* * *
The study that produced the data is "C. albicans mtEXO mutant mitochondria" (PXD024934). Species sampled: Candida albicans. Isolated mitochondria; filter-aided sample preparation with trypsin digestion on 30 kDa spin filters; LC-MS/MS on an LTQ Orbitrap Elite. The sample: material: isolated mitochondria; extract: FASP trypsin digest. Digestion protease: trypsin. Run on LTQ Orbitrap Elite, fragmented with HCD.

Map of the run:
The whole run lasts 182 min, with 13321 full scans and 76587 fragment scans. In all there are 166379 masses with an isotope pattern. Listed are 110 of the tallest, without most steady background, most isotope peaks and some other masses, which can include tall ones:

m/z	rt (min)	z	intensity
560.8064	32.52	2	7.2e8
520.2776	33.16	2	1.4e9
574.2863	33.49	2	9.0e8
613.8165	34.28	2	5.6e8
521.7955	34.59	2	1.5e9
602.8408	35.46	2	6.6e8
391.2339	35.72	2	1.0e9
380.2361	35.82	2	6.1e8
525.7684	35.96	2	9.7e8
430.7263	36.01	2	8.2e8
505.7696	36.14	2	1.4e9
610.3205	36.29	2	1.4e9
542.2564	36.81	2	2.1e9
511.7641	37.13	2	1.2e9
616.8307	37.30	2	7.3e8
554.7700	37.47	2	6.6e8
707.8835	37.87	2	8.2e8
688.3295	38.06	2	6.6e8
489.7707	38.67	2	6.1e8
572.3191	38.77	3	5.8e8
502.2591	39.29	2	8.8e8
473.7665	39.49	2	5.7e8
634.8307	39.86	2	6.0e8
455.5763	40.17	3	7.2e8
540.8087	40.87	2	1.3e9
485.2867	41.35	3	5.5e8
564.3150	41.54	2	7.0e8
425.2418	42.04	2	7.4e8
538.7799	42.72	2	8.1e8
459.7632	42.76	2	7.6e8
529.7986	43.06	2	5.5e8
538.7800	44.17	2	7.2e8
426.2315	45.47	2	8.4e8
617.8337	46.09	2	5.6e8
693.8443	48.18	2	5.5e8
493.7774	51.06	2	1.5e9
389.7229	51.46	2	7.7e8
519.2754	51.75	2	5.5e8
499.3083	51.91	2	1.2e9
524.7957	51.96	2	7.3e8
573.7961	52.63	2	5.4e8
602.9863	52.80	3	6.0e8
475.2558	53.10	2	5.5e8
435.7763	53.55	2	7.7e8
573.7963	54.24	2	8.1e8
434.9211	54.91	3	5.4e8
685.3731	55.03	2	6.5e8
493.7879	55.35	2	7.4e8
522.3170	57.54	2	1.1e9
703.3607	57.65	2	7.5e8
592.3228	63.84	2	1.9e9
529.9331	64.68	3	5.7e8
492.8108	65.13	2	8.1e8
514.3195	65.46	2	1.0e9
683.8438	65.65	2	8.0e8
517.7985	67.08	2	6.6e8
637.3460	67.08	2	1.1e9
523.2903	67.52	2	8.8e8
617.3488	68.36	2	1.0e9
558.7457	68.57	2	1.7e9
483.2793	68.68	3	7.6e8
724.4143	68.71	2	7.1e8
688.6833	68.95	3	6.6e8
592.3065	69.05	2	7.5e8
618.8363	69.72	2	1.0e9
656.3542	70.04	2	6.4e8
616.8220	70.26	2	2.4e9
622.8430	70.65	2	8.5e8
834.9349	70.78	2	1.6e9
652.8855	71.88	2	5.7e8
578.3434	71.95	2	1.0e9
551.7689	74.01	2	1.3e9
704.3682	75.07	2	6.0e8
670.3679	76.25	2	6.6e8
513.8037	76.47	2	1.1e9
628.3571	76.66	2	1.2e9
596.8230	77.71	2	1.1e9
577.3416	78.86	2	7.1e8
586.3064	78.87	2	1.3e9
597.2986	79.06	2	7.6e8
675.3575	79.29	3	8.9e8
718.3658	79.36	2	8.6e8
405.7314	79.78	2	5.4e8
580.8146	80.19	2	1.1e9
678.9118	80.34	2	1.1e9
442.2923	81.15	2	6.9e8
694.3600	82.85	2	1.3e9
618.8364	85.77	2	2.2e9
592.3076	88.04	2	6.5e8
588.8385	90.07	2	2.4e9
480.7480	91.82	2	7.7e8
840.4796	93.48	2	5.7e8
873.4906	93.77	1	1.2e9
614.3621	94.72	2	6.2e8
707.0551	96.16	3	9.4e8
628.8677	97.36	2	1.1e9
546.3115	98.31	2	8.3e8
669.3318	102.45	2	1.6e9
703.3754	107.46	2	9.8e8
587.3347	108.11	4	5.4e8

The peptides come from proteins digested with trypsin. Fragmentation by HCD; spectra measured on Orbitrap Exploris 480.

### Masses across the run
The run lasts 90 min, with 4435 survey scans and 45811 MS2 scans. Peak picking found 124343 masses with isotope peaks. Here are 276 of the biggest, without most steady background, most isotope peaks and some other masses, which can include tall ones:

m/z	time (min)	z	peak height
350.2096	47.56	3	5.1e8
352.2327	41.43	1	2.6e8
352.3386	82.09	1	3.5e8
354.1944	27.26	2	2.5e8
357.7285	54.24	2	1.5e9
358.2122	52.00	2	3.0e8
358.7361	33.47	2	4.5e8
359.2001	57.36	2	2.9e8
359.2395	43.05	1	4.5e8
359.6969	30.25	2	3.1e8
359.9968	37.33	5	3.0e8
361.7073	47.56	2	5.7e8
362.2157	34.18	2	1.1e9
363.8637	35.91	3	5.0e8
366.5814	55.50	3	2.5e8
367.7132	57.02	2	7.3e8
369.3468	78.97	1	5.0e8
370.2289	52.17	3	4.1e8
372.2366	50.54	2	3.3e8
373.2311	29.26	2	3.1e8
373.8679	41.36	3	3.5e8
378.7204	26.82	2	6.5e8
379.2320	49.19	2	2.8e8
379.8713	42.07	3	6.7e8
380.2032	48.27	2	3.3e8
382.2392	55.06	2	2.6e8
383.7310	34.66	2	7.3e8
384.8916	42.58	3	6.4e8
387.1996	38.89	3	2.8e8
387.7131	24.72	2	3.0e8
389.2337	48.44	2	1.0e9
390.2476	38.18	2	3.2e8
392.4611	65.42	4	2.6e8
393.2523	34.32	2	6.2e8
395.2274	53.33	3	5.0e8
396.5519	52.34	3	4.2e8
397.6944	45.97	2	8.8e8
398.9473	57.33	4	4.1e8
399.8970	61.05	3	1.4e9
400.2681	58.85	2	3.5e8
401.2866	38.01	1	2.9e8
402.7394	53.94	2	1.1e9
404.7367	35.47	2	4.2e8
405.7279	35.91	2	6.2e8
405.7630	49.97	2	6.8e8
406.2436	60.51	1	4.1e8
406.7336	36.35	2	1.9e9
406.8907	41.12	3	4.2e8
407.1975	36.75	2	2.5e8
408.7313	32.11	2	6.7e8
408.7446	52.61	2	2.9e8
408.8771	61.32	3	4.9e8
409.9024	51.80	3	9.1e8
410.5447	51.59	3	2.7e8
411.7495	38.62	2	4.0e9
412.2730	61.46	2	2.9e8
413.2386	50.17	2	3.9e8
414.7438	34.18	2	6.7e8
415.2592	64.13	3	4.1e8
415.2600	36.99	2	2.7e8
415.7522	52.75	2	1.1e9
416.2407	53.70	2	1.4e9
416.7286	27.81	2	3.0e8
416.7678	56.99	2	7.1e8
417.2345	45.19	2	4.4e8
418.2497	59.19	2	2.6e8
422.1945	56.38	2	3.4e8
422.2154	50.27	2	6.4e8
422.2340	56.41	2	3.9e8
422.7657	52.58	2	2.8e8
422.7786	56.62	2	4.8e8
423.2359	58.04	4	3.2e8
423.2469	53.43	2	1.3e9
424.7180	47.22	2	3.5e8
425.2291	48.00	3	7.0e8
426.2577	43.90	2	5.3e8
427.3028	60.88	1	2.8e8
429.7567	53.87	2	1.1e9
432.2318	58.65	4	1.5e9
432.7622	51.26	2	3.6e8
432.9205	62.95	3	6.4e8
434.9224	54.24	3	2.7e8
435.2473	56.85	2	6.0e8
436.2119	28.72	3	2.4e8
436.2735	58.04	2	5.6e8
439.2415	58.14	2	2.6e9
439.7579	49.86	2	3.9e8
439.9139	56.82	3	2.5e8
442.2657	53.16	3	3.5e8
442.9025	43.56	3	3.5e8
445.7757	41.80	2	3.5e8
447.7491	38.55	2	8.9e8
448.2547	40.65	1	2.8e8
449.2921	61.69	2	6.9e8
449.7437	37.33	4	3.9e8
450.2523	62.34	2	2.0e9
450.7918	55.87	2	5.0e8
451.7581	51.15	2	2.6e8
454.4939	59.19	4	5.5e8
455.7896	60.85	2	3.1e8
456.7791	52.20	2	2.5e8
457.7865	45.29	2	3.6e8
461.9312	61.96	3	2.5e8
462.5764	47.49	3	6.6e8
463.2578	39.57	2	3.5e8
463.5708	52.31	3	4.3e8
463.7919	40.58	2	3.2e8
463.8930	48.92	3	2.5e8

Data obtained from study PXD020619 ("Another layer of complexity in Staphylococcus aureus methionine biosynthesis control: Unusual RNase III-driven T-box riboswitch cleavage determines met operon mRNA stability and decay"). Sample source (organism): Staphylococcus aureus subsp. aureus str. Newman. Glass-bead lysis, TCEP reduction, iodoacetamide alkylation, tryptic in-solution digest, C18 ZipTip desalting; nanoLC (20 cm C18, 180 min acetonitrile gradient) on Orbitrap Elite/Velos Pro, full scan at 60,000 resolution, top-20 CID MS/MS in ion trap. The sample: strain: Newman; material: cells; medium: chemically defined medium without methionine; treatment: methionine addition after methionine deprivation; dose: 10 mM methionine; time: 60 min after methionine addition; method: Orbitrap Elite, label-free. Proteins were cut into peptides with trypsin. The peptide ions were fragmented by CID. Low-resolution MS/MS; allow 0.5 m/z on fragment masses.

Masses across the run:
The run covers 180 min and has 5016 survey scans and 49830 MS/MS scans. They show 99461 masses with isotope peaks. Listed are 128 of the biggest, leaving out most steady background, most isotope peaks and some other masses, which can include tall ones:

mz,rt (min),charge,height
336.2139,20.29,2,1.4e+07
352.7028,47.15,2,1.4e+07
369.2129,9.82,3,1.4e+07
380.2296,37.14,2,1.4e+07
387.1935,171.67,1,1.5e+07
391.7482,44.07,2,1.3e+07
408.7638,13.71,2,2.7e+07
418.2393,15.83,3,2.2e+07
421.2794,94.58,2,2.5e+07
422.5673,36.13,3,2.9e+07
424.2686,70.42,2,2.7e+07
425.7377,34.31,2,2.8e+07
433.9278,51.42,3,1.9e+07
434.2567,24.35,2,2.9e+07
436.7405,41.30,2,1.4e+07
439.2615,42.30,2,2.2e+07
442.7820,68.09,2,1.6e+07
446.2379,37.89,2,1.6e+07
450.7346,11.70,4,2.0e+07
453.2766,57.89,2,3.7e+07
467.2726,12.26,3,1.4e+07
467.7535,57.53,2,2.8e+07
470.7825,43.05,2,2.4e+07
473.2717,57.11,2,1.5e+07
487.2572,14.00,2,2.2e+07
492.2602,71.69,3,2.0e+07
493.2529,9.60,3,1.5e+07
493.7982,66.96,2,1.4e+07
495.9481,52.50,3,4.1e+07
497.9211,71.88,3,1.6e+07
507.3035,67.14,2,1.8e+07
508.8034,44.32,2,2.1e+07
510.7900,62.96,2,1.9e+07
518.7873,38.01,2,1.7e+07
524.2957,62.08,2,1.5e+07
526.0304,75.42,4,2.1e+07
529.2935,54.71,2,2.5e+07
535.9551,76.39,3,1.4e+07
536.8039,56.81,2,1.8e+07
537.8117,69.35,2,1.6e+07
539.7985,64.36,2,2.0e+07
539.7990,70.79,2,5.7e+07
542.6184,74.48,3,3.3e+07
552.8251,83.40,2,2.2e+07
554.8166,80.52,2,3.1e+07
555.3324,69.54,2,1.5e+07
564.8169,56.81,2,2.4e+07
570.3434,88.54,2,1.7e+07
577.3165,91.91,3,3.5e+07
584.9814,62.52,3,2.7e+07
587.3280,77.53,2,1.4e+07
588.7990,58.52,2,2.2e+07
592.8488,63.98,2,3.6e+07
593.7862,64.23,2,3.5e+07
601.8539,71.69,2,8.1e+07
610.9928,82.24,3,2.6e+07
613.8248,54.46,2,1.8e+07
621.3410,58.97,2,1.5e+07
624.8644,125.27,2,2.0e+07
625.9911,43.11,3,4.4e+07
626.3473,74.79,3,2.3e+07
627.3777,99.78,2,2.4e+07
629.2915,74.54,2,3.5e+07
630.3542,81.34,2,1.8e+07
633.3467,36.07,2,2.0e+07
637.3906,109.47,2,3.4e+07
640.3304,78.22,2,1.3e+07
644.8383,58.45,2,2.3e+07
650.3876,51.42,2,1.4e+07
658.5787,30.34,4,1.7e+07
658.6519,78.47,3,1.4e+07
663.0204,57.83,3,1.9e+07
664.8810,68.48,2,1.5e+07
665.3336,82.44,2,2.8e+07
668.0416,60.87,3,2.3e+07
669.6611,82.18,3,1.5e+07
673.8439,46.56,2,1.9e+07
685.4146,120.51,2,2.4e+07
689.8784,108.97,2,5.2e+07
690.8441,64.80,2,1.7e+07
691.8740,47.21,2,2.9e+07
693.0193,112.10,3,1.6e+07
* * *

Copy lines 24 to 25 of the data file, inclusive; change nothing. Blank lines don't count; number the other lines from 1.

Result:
572.3191	38.77	3	5.8e8
502.2591	39.29	2	8.8e8